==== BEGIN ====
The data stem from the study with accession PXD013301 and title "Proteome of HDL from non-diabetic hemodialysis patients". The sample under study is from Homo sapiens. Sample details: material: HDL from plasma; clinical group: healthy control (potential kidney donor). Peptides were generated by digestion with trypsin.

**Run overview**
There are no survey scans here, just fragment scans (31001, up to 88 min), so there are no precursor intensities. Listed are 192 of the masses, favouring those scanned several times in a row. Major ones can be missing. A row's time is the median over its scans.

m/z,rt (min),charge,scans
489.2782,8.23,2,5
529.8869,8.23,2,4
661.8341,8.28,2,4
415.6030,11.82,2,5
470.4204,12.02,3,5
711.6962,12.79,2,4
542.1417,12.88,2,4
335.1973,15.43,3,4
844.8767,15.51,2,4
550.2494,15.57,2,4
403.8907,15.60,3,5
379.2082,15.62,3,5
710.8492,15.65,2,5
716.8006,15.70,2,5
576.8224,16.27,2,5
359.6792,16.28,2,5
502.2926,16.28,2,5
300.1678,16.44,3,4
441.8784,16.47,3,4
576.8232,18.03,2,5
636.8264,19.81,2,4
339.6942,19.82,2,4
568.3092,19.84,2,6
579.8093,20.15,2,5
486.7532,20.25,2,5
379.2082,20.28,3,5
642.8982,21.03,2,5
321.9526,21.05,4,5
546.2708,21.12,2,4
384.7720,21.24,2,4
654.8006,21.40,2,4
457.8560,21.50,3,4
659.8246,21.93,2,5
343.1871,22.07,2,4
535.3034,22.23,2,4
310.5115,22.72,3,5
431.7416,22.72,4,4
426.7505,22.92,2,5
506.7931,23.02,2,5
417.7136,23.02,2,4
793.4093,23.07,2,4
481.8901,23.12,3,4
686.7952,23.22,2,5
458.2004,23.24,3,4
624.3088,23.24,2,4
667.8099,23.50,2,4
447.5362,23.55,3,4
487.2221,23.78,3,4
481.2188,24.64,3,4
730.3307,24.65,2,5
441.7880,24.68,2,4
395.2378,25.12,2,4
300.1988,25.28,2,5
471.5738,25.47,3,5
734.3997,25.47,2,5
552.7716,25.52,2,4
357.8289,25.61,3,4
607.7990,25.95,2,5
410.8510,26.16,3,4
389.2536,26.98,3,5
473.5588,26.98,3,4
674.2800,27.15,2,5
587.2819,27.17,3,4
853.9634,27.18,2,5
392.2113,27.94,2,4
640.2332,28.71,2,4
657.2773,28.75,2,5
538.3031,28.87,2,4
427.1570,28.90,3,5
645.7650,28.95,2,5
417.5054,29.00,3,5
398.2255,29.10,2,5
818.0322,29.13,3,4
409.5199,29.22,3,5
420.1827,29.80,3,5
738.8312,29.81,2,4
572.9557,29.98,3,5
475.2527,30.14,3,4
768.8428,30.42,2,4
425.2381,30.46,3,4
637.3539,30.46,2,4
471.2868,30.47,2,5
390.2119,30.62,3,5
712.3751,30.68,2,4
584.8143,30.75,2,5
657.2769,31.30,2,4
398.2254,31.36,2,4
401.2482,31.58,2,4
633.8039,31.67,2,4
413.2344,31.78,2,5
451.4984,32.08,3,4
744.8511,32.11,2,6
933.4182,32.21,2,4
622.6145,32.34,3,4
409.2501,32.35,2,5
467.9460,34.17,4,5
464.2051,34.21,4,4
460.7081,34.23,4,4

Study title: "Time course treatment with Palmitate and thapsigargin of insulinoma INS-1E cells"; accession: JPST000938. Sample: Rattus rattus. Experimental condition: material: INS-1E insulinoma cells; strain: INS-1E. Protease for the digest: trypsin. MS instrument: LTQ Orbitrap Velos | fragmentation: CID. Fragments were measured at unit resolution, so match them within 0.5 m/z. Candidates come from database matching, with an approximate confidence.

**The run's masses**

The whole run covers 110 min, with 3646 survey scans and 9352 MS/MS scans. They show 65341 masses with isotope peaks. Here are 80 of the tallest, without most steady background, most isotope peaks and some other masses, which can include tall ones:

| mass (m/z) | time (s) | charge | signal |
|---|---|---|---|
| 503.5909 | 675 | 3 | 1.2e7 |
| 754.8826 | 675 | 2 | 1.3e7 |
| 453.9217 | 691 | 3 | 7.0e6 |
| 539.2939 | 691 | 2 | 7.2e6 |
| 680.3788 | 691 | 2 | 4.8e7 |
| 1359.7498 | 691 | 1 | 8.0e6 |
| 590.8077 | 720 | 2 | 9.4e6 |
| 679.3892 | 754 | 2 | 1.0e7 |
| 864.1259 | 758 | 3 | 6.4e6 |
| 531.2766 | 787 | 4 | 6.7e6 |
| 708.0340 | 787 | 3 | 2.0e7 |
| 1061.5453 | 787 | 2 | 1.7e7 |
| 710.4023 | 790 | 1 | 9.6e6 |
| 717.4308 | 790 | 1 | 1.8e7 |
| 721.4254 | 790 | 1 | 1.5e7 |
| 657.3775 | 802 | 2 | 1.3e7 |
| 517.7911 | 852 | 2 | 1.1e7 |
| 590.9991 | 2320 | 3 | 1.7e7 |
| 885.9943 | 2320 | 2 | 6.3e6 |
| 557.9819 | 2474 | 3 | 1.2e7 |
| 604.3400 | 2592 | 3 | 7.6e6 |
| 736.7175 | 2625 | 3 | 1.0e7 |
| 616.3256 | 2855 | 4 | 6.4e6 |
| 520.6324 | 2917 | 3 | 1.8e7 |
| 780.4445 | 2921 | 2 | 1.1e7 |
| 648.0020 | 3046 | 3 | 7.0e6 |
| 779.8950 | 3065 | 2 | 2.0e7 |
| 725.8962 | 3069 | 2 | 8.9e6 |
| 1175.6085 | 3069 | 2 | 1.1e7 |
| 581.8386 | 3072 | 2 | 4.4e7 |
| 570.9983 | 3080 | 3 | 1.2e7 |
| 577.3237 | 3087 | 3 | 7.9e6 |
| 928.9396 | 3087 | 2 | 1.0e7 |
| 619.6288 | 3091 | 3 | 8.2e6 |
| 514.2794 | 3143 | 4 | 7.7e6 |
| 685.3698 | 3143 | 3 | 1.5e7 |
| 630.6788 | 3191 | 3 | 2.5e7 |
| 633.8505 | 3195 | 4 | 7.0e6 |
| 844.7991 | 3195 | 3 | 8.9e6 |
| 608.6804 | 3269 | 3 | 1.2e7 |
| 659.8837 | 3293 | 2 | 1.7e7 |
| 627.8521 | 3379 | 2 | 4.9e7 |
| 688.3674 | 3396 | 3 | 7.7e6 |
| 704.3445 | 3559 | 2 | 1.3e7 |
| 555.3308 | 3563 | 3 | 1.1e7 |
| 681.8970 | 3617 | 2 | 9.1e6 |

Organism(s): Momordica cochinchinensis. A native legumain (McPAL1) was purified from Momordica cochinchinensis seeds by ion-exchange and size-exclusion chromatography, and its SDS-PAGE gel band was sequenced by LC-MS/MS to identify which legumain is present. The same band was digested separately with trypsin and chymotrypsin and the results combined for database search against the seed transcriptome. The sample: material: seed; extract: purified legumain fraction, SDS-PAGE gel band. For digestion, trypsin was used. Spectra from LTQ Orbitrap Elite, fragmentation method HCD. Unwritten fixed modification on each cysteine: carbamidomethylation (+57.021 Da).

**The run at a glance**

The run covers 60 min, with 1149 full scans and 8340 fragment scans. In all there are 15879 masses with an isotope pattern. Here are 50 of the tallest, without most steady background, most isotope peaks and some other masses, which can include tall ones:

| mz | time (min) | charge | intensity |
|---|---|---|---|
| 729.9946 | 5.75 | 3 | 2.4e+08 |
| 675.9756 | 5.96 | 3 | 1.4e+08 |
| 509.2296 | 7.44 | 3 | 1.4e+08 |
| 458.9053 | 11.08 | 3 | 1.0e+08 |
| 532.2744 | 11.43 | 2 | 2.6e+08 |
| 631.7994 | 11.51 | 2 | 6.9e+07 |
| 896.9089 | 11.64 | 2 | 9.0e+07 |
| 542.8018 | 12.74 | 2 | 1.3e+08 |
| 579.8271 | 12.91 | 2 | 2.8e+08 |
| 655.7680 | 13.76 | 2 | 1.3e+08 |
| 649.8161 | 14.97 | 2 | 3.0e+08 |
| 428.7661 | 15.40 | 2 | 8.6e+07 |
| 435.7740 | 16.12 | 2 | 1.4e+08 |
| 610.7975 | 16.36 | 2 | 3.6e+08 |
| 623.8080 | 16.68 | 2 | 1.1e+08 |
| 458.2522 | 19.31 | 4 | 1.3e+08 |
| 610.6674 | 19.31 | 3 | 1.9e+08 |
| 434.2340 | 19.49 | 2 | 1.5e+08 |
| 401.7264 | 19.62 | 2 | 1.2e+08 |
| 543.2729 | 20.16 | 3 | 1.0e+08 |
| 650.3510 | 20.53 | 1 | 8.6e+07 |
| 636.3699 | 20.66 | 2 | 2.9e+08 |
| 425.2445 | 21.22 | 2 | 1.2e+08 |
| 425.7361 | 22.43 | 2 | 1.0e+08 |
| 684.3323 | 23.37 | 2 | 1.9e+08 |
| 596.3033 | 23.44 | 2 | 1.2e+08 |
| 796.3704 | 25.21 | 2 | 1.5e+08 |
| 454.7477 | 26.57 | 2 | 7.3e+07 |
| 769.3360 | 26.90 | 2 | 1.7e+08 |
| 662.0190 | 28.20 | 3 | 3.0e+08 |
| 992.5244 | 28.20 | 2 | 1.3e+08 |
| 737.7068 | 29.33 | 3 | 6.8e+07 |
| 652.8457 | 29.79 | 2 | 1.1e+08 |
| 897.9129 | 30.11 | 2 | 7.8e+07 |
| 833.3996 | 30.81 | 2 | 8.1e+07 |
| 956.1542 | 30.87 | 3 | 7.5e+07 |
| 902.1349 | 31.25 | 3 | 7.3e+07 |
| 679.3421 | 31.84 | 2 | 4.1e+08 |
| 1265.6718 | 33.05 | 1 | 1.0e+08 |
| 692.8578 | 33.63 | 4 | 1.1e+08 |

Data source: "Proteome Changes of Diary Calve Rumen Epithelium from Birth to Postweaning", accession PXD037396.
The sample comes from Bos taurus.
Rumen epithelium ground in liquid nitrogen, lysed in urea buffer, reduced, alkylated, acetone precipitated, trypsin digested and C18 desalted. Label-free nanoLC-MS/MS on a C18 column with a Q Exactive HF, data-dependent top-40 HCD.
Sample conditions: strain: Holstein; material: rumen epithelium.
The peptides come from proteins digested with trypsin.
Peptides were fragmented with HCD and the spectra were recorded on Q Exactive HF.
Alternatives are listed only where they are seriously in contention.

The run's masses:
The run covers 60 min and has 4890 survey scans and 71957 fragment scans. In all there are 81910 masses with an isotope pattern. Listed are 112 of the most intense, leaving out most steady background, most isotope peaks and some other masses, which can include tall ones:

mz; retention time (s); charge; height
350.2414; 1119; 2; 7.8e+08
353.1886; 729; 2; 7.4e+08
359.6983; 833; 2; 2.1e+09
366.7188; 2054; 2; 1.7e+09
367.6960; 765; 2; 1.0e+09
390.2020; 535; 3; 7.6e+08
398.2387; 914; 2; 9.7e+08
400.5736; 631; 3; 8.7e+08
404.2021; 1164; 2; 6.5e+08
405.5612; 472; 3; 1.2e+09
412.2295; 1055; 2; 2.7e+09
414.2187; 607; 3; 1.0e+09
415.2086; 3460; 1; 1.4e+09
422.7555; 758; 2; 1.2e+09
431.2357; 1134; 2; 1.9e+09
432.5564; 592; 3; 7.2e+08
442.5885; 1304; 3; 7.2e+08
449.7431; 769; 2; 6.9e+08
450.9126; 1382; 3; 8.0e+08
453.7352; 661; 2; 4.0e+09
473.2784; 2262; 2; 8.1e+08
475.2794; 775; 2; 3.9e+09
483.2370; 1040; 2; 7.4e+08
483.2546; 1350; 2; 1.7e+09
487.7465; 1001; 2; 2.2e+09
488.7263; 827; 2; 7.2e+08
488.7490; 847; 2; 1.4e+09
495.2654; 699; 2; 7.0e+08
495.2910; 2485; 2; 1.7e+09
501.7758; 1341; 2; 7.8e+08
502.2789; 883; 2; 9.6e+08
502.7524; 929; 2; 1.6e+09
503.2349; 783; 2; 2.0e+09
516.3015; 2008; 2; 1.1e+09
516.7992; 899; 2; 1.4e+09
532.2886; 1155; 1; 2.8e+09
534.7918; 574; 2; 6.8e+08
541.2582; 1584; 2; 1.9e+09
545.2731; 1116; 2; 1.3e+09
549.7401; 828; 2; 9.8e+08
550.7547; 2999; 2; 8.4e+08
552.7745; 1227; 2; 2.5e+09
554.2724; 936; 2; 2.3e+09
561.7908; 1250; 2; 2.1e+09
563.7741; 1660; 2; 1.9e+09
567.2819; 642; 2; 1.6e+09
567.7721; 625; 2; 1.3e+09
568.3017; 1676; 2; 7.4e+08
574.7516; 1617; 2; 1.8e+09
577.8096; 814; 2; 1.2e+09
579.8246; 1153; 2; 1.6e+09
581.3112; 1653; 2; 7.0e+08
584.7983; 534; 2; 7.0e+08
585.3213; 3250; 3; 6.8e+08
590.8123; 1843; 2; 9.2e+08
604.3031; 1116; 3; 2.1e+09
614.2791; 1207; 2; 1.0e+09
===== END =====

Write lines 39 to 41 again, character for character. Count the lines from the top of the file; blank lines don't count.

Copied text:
535.3034,22.23,2,4
310.5115,22.72,3,5
431.7416,22.72,4,4